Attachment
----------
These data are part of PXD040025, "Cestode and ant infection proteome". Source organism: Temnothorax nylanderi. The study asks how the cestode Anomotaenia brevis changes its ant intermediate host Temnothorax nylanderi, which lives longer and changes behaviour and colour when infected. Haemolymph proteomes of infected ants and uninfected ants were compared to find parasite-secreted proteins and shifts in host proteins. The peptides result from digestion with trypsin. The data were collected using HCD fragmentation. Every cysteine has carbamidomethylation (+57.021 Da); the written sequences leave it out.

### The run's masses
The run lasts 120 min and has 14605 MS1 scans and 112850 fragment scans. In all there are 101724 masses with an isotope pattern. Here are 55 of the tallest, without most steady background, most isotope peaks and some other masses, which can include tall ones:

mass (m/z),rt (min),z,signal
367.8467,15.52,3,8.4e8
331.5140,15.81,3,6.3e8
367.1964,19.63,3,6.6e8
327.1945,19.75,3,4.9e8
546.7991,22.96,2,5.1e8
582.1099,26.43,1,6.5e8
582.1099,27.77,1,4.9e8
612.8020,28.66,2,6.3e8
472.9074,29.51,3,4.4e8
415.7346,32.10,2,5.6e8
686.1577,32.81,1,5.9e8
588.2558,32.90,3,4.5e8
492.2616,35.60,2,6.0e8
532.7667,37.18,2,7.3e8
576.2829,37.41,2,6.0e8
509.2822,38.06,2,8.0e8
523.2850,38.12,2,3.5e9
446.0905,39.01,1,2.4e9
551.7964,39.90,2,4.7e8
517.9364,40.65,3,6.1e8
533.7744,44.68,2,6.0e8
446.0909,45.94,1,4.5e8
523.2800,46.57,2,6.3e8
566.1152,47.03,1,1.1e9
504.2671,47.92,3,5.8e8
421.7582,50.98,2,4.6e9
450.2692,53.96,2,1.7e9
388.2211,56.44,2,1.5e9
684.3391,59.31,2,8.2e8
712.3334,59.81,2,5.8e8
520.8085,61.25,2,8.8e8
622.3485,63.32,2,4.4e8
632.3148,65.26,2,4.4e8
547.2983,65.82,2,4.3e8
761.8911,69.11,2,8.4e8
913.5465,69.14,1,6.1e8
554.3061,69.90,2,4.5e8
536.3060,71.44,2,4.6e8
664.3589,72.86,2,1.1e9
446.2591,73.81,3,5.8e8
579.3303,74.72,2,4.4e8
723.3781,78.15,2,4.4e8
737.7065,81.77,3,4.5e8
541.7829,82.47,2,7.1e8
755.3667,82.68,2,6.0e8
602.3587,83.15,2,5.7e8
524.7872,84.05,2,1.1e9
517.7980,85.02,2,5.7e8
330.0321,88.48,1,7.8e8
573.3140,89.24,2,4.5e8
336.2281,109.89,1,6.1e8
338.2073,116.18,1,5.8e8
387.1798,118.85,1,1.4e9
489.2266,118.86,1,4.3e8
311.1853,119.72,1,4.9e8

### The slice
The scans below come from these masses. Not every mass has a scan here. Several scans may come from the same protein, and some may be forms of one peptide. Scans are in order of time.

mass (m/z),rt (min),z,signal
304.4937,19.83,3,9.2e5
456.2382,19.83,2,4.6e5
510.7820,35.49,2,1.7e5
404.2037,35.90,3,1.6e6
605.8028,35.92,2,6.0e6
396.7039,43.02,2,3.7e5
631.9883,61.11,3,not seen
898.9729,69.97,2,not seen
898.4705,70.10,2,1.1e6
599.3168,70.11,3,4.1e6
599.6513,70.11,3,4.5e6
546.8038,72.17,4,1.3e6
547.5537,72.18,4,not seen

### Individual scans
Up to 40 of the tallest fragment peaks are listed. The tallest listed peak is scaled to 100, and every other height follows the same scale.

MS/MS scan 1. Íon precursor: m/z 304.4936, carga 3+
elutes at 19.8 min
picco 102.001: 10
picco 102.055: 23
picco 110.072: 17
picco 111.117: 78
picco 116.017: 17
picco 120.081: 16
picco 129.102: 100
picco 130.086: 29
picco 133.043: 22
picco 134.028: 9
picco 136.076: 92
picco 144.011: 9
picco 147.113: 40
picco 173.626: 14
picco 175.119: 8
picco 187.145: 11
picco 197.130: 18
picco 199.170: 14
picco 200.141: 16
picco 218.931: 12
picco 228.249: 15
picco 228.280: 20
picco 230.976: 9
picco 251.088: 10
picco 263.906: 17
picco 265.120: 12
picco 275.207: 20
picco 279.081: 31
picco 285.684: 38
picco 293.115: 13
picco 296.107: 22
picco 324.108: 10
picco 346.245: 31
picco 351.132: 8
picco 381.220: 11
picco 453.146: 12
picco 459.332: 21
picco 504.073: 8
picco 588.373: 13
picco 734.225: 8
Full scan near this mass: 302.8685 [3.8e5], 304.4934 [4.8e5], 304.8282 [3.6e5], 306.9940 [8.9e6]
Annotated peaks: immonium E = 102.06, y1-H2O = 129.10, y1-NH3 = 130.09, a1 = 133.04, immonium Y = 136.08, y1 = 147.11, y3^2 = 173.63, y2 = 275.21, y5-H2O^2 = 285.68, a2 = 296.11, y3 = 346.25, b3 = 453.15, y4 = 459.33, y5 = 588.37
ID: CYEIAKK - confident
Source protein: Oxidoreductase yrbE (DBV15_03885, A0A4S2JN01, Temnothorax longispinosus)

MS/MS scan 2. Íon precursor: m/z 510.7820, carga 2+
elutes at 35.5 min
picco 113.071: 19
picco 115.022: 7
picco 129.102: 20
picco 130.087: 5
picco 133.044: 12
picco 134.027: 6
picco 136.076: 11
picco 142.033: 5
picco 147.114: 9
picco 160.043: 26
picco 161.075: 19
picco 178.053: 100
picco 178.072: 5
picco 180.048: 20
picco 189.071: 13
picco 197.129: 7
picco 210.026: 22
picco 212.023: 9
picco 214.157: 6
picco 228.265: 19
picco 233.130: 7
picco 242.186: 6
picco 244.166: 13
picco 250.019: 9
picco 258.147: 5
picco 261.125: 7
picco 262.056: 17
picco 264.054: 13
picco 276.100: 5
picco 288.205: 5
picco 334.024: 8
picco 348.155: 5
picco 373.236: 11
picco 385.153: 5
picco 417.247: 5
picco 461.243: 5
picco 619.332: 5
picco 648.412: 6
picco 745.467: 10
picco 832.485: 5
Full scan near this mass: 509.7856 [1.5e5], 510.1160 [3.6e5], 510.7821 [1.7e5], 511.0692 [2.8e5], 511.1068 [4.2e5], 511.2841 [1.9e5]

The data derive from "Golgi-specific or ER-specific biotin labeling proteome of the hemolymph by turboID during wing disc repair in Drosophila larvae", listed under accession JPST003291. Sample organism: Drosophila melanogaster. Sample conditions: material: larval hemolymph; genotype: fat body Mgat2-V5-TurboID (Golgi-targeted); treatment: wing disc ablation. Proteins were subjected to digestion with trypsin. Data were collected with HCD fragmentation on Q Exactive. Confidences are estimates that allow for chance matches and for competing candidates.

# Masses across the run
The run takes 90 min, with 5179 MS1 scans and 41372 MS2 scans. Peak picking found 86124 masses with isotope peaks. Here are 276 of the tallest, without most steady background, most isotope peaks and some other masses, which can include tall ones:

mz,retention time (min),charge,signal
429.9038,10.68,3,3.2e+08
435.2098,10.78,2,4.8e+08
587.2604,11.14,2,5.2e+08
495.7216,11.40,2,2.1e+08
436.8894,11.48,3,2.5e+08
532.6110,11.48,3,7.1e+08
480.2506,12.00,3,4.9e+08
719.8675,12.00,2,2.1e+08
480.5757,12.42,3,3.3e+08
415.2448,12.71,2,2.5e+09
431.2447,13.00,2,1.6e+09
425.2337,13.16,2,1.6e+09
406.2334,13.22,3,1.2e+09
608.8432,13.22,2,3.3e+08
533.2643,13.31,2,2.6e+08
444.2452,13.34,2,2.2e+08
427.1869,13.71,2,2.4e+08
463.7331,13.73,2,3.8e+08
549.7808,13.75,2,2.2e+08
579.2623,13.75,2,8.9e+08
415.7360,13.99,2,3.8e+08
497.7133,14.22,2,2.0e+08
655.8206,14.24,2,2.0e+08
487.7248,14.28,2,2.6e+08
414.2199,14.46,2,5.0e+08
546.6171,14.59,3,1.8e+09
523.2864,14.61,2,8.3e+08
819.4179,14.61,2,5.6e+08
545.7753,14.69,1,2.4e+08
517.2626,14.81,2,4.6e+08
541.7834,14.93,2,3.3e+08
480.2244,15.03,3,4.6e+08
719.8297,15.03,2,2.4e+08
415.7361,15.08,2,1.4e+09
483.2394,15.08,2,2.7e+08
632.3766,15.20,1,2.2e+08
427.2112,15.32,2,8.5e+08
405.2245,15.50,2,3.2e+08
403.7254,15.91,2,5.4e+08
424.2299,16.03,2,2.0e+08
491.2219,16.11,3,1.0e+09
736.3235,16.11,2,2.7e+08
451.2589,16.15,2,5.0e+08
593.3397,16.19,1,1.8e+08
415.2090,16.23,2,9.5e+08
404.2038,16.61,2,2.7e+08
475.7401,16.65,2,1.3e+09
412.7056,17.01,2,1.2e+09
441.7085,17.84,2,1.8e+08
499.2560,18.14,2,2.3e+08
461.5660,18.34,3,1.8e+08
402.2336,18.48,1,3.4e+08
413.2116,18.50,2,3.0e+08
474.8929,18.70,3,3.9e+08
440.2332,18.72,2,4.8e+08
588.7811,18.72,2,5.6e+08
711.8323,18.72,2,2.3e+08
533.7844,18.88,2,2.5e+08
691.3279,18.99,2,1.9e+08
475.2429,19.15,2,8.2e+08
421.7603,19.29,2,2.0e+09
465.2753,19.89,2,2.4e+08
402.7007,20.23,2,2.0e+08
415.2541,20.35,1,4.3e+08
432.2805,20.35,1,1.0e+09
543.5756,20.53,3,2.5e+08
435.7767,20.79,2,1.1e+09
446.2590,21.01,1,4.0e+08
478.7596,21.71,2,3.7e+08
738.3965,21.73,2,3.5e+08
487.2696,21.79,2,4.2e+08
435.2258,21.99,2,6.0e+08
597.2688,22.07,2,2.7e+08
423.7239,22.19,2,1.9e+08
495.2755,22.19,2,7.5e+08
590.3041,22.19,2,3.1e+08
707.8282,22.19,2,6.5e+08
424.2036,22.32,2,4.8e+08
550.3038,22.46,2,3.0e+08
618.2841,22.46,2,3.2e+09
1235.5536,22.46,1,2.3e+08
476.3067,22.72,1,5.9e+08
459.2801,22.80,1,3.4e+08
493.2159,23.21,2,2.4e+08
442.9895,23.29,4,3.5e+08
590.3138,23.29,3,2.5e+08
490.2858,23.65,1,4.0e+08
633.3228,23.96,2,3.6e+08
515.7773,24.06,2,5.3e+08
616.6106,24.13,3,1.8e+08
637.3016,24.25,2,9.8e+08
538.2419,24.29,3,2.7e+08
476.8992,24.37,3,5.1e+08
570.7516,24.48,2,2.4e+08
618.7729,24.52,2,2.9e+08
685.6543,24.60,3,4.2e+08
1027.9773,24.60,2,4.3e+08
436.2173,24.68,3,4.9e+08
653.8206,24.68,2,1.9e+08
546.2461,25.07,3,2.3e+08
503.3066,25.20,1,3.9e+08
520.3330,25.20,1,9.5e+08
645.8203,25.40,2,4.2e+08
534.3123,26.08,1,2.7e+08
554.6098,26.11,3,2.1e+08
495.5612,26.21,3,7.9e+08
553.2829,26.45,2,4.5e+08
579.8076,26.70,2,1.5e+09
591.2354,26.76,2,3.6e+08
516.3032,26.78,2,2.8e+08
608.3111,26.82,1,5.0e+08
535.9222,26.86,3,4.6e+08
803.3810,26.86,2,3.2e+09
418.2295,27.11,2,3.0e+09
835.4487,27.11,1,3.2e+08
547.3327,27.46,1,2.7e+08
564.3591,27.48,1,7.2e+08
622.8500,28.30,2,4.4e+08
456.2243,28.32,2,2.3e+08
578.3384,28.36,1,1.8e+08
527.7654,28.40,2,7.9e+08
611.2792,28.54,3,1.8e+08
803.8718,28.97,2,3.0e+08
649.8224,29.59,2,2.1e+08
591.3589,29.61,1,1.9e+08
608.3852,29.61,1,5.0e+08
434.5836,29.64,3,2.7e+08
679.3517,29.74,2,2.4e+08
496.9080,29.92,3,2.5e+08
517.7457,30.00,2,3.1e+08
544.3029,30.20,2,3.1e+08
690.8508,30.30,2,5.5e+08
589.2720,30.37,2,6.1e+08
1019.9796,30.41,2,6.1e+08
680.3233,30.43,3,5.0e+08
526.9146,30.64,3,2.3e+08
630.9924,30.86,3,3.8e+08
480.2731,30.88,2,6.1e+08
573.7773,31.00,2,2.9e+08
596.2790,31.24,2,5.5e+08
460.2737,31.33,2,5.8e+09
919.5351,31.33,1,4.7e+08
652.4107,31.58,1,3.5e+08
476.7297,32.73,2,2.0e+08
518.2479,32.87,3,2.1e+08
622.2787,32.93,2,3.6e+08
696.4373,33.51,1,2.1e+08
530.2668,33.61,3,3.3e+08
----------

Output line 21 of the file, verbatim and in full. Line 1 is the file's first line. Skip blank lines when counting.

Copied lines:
523.2850,38.12,2,3.5e9